Brooke Mueller’s Family ‘Can’t Force Her’ to Go to Rehab: Source
Werner Mueller, the founder of German chemicals group Evonik and a former economy minister, has died aged 73, the company said on Tuesday. Mueller, who also set up the RAG foundation, stepped down as chairman of RAG and Evonik's supervisory board last year due to ill health. The foundation is a majority shareholder in Evonik and was set up by Mueller to help deal with the costs of winding down the hard coal mining industry in western Germany and to try to reduce the impact on the Ruhr industrial region.
Time for Mueller to tell it like it is, says the former deputy attorney general.
Special counsel Robert Mueller's testimony to Congress has been delayed until July 24 under an agreement that gives lawmakers more time to question him. Under the new arrangement, Mueller will testify for an extended period of time with the House Judiciary and intelligence committees.
Special Counsel Robert Mueller's appearance in Congress next week to testify on the Russia election meddling investigation and allegations of obstruction by President Donald Trump has been postponed, the House Judiciary Committee announced Friday. Mueller was originally scheduled to appear before the committee on July 17. Completed in March after a more than two-year investigation into Russian election meddling in the 2016 presidential election, the Mueller report documents numerous instances of attempted collusion between Trump's campaign and Russia, but found no grounds for criminal conspiracy charges.
Action could "be taken up by the Congress while the president is still in office — or by the courts after his term is complete," warned the Fox News host.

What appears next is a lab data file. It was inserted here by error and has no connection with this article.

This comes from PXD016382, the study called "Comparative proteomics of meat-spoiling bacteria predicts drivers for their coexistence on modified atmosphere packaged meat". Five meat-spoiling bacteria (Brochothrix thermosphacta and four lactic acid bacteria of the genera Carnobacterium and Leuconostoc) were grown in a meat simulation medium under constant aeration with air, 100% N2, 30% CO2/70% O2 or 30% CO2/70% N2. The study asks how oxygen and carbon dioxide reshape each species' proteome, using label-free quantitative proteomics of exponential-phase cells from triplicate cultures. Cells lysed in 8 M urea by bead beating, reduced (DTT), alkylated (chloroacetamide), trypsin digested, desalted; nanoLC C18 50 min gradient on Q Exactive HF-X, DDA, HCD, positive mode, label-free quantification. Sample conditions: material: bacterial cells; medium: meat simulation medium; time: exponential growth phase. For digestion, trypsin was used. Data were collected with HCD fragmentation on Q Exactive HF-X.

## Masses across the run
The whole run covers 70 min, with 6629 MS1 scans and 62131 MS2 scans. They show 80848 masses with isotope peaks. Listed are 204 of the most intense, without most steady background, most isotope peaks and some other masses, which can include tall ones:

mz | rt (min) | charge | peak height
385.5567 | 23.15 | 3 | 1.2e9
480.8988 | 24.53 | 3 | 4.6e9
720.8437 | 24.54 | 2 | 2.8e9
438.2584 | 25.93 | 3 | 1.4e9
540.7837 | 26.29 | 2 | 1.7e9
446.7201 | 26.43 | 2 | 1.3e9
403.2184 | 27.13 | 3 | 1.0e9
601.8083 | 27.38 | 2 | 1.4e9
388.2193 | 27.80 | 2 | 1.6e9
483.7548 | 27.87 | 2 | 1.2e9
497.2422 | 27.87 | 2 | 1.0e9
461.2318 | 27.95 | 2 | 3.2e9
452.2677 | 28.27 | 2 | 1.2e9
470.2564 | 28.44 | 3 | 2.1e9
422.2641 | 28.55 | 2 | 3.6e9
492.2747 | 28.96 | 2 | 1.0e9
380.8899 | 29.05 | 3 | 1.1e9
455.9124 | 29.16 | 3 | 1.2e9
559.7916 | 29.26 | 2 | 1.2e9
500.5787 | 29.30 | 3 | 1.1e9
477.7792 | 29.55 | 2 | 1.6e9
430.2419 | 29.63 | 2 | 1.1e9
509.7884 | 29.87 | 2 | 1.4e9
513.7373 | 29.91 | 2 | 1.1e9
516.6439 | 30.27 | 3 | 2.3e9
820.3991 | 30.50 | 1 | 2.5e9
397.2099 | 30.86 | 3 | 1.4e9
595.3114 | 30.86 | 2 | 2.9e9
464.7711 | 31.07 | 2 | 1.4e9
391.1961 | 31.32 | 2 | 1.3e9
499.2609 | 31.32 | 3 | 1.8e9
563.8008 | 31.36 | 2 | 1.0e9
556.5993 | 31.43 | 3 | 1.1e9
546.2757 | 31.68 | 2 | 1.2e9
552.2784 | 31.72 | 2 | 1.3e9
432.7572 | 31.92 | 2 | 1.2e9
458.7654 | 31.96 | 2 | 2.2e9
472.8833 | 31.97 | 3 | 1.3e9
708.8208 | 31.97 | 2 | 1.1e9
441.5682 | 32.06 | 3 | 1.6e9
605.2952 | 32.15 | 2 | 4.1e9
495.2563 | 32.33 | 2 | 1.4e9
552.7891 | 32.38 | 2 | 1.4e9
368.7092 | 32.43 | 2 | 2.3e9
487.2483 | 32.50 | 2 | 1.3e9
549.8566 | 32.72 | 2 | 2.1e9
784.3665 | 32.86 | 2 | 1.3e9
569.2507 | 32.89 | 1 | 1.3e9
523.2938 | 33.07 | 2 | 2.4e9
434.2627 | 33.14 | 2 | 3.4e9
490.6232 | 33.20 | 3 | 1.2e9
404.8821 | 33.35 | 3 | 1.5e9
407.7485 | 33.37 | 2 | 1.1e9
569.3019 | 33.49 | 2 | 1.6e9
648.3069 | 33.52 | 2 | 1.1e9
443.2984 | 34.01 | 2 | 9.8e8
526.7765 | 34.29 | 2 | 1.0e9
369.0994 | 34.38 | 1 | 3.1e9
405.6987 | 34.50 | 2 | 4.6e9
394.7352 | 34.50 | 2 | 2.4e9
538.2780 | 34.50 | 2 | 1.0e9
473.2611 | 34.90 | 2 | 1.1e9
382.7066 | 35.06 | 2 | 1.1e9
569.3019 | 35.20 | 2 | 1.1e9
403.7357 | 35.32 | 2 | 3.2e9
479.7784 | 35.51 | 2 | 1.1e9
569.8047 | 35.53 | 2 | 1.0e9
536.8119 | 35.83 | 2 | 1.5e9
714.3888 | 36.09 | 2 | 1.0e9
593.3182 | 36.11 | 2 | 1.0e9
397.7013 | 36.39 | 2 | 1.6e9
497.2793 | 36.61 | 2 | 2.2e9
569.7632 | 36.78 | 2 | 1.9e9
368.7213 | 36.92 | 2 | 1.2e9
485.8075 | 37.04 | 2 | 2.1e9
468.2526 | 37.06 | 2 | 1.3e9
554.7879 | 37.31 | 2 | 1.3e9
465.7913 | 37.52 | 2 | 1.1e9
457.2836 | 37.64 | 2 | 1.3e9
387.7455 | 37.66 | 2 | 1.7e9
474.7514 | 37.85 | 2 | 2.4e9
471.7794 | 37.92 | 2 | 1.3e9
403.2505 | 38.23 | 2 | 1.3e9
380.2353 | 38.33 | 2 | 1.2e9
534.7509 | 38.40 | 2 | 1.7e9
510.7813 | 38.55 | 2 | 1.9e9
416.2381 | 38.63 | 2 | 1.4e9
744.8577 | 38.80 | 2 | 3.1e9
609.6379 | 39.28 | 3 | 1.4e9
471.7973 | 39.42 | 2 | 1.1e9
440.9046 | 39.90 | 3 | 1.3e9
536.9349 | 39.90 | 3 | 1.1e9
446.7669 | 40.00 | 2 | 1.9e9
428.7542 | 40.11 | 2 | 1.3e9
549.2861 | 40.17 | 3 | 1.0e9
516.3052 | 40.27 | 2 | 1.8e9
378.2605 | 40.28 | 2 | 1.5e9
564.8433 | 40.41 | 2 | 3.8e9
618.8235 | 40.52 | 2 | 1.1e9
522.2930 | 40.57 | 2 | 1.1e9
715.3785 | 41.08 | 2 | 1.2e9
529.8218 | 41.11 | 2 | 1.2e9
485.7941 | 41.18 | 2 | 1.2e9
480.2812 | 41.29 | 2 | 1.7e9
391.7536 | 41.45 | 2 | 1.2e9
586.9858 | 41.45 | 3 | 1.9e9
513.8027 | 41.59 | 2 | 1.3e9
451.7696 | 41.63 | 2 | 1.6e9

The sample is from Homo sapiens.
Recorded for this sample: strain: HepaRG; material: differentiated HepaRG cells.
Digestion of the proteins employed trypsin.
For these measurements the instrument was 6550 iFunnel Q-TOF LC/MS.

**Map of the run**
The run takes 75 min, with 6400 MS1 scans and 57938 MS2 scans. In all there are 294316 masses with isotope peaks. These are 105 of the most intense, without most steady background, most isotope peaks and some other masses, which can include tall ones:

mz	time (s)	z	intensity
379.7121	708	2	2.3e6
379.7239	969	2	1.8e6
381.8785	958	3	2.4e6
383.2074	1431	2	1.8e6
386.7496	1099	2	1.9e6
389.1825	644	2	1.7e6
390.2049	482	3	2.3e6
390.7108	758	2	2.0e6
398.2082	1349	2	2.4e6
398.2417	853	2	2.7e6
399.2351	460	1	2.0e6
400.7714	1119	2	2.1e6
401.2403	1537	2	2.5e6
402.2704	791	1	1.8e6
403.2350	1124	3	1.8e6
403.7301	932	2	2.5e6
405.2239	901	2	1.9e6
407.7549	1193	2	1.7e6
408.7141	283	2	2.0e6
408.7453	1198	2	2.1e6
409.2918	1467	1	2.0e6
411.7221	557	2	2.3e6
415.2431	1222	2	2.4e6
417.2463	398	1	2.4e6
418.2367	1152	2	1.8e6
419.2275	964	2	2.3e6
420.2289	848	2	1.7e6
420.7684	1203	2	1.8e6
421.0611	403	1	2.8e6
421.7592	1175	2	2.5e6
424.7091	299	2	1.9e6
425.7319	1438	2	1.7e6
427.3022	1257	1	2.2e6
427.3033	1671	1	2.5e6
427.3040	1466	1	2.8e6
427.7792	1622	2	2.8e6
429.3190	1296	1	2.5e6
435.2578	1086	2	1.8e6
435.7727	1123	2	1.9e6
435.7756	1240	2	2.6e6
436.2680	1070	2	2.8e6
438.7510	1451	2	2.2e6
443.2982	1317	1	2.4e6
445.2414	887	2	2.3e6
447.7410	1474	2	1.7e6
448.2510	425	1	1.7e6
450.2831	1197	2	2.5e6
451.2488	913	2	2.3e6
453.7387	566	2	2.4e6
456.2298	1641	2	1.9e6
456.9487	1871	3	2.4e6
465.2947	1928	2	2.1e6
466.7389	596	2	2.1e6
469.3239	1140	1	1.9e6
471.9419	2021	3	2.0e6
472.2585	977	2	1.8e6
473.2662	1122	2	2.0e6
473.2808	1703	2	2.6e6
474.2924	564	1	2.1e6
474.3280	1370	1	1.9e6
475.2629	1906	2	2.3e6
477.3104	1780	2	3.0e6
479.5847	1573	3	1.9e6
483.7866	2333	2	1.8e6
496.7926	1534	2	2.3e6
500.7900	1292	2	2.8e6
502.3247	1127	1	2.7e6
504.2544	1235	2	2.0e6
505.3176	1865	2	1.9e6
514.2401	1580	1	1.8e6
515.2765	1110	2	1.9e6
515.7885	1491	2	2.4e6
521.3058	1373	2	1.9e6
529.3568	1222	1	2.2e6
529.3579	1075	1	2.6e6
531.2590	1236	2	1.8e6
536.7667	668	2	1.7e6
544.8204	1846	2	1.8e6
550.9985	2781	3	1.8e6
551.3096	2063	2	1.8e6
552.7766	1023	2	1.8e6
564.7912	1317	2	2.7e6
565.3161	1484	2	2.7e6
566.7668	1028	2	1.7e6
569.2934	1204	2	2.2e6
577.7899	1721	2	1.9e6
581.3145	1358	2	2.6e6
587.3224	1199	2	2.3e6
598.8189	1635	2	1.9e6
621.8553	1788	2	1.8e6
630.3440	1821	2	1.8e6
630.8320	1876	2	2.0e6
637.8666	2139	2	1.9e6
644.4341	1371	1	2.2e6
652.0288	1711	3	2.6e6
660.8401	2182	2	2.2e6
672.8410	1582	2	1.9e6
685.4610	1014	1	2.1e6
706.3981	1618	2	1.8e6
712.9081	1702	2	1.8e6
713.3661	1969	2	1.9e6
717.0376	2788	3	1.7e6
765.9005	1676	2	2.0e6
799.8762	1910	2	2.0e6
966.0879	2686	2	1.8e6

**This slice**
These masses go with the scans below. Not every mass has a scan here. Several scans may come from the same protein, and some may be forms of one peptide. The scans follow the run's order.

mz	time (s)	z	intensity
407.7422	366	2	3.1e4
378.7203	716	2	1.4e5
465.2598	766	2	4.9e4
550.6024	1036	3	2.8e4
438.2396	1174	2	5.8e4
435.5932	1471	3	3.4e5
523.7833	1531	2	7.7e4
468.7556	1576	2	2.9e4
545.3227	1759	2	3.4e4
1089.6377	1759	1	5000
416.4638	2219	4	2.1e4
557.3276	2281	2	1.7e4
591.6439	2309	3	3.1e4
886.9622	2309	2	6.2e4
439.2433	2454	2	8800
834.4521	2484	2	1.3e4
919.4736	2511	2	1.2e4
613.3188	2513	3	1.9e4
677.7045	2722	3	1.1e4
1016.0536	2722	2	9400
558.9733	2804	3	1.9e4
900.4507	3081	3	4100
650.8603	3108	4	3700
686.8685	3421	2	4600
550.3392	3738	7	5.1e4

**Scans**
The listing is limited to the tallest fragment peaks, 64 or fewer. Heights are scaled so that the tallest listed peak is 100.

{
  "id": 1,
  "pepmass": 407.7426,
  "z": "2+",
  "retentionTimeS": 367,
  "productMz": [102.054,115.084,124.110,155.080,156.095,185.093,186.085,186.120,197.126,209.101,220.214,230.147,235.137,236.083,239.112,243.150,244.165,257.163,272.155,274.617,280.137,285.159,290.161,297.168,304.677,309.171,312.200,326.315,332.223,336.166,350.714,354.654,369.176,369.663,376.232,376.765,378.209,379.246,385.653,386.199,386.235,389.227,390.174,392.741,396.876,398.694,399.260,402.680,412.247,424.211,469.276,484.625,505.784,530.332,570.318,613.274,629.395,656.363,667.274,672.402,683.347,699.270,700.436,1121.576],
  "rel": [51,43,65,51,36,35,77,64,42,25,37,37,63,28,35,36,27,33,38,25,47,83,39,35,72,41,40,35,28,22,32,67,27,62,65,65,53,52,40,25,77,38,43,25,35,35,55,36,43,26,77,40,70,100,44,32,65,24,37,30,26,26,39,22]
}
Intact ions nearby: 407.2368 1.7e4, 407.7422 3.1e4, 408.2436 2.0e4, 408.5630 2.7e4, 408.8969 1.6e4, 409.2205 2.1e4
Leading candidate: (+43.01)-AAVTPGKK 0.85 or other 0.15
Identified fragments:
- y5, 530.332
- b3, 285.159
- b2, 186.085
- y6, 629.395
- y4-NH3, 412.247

Former special counsel Robert Mueller will testify to Congress about possible obstruction of justice by Donald Trump one week later than originally scheduled. The decision was announced as the House Judiciary and House Intelligence Committee were deep in preparations to question Mr Mueller in what is likely to be a major political spectacle. With extended time for Mr Mueller to testify, the back-to-back hearings, now scheduled for 24 July, are expected to be a pivotal moment in the House panels' investigations into Donald Trump. The details of the agreement were announced by Jerrold Nadler and Adam Schiff, the chairmen of the two committees, after a day of protracted negotiations that consumed the capitol. Under the new arrangement, Mr Mueller will testify for three hours before the House Judiciary Committee from 8:30 am, and then before the House Intelligence Committee from noon. Mr Mueller is still appearing pursuant to a subpoena Credit: AP The former special counsel, who rose above the political fray during his investigation by not commenting on his work, is still making his appearance before lawmakers pursuant to a subpoena. "All members - Democrats and Republicans - of both committees will have a meaningful opportunity to question the Special Counsel," the Mr Nadler and Mr Schiff said in a joint statement. It was not immediately clear whether the two House committees had also been able to negotiate the reinstatement of a closed-door session for an hour with Mr Mueller and his deputies. The closed-door session had earlier been abruptly cancelled, for which Democrats blamed pressure on Mr Mueller from the Justice Department to not testify. Republicans said it was never agreed. Democrats have been seeking Mr Mueller's public testimony on Capitol Hill for months, eager to allow for him to build a case against Mr Trump over possible obstruction of justice. Unrest in the Capitol: Junior lawmakers on the Judiciary Committee could be excluded from next week’s hearing with Mueller bc lawyers agreed to appearance before 22 members for a limited time. The panel has 41 members.— Hugo Lowell (@hugolowell) 12 July 2019 The original plan for Mr Mueller's hearing was for him to testify two hours before both committees, but this format had become a point of contention for some Democrats on the Judiciary Committee. Because of five-minute questioning rules, the limited time would have meant only the more senior Democrats would have been able to question Mr Mueller, rankling junior committee members. The opposition from junior Democrats likely to be excluded from proceedings pushed Mr Nadler to renegotiate with a reluctant Mr Mueller and his team to extend his appearance in Congress. Speaking to reporters at the White House on Friday morning, Mr Trump disparaged House Democrats' push for Mr Mueller's testimony. "There's nothing Mueller can say," the president said. The Mueller report concluded there was no conspiracy between Mr Trump's campaign and Russia to influence the results of the 2016 election but did not clear the president of obstruction. Mr Mueller decided not to pursue an obstruction charge against Mr Trump in part because of Justice Department guidelines that prevent an indictment of a sitting president.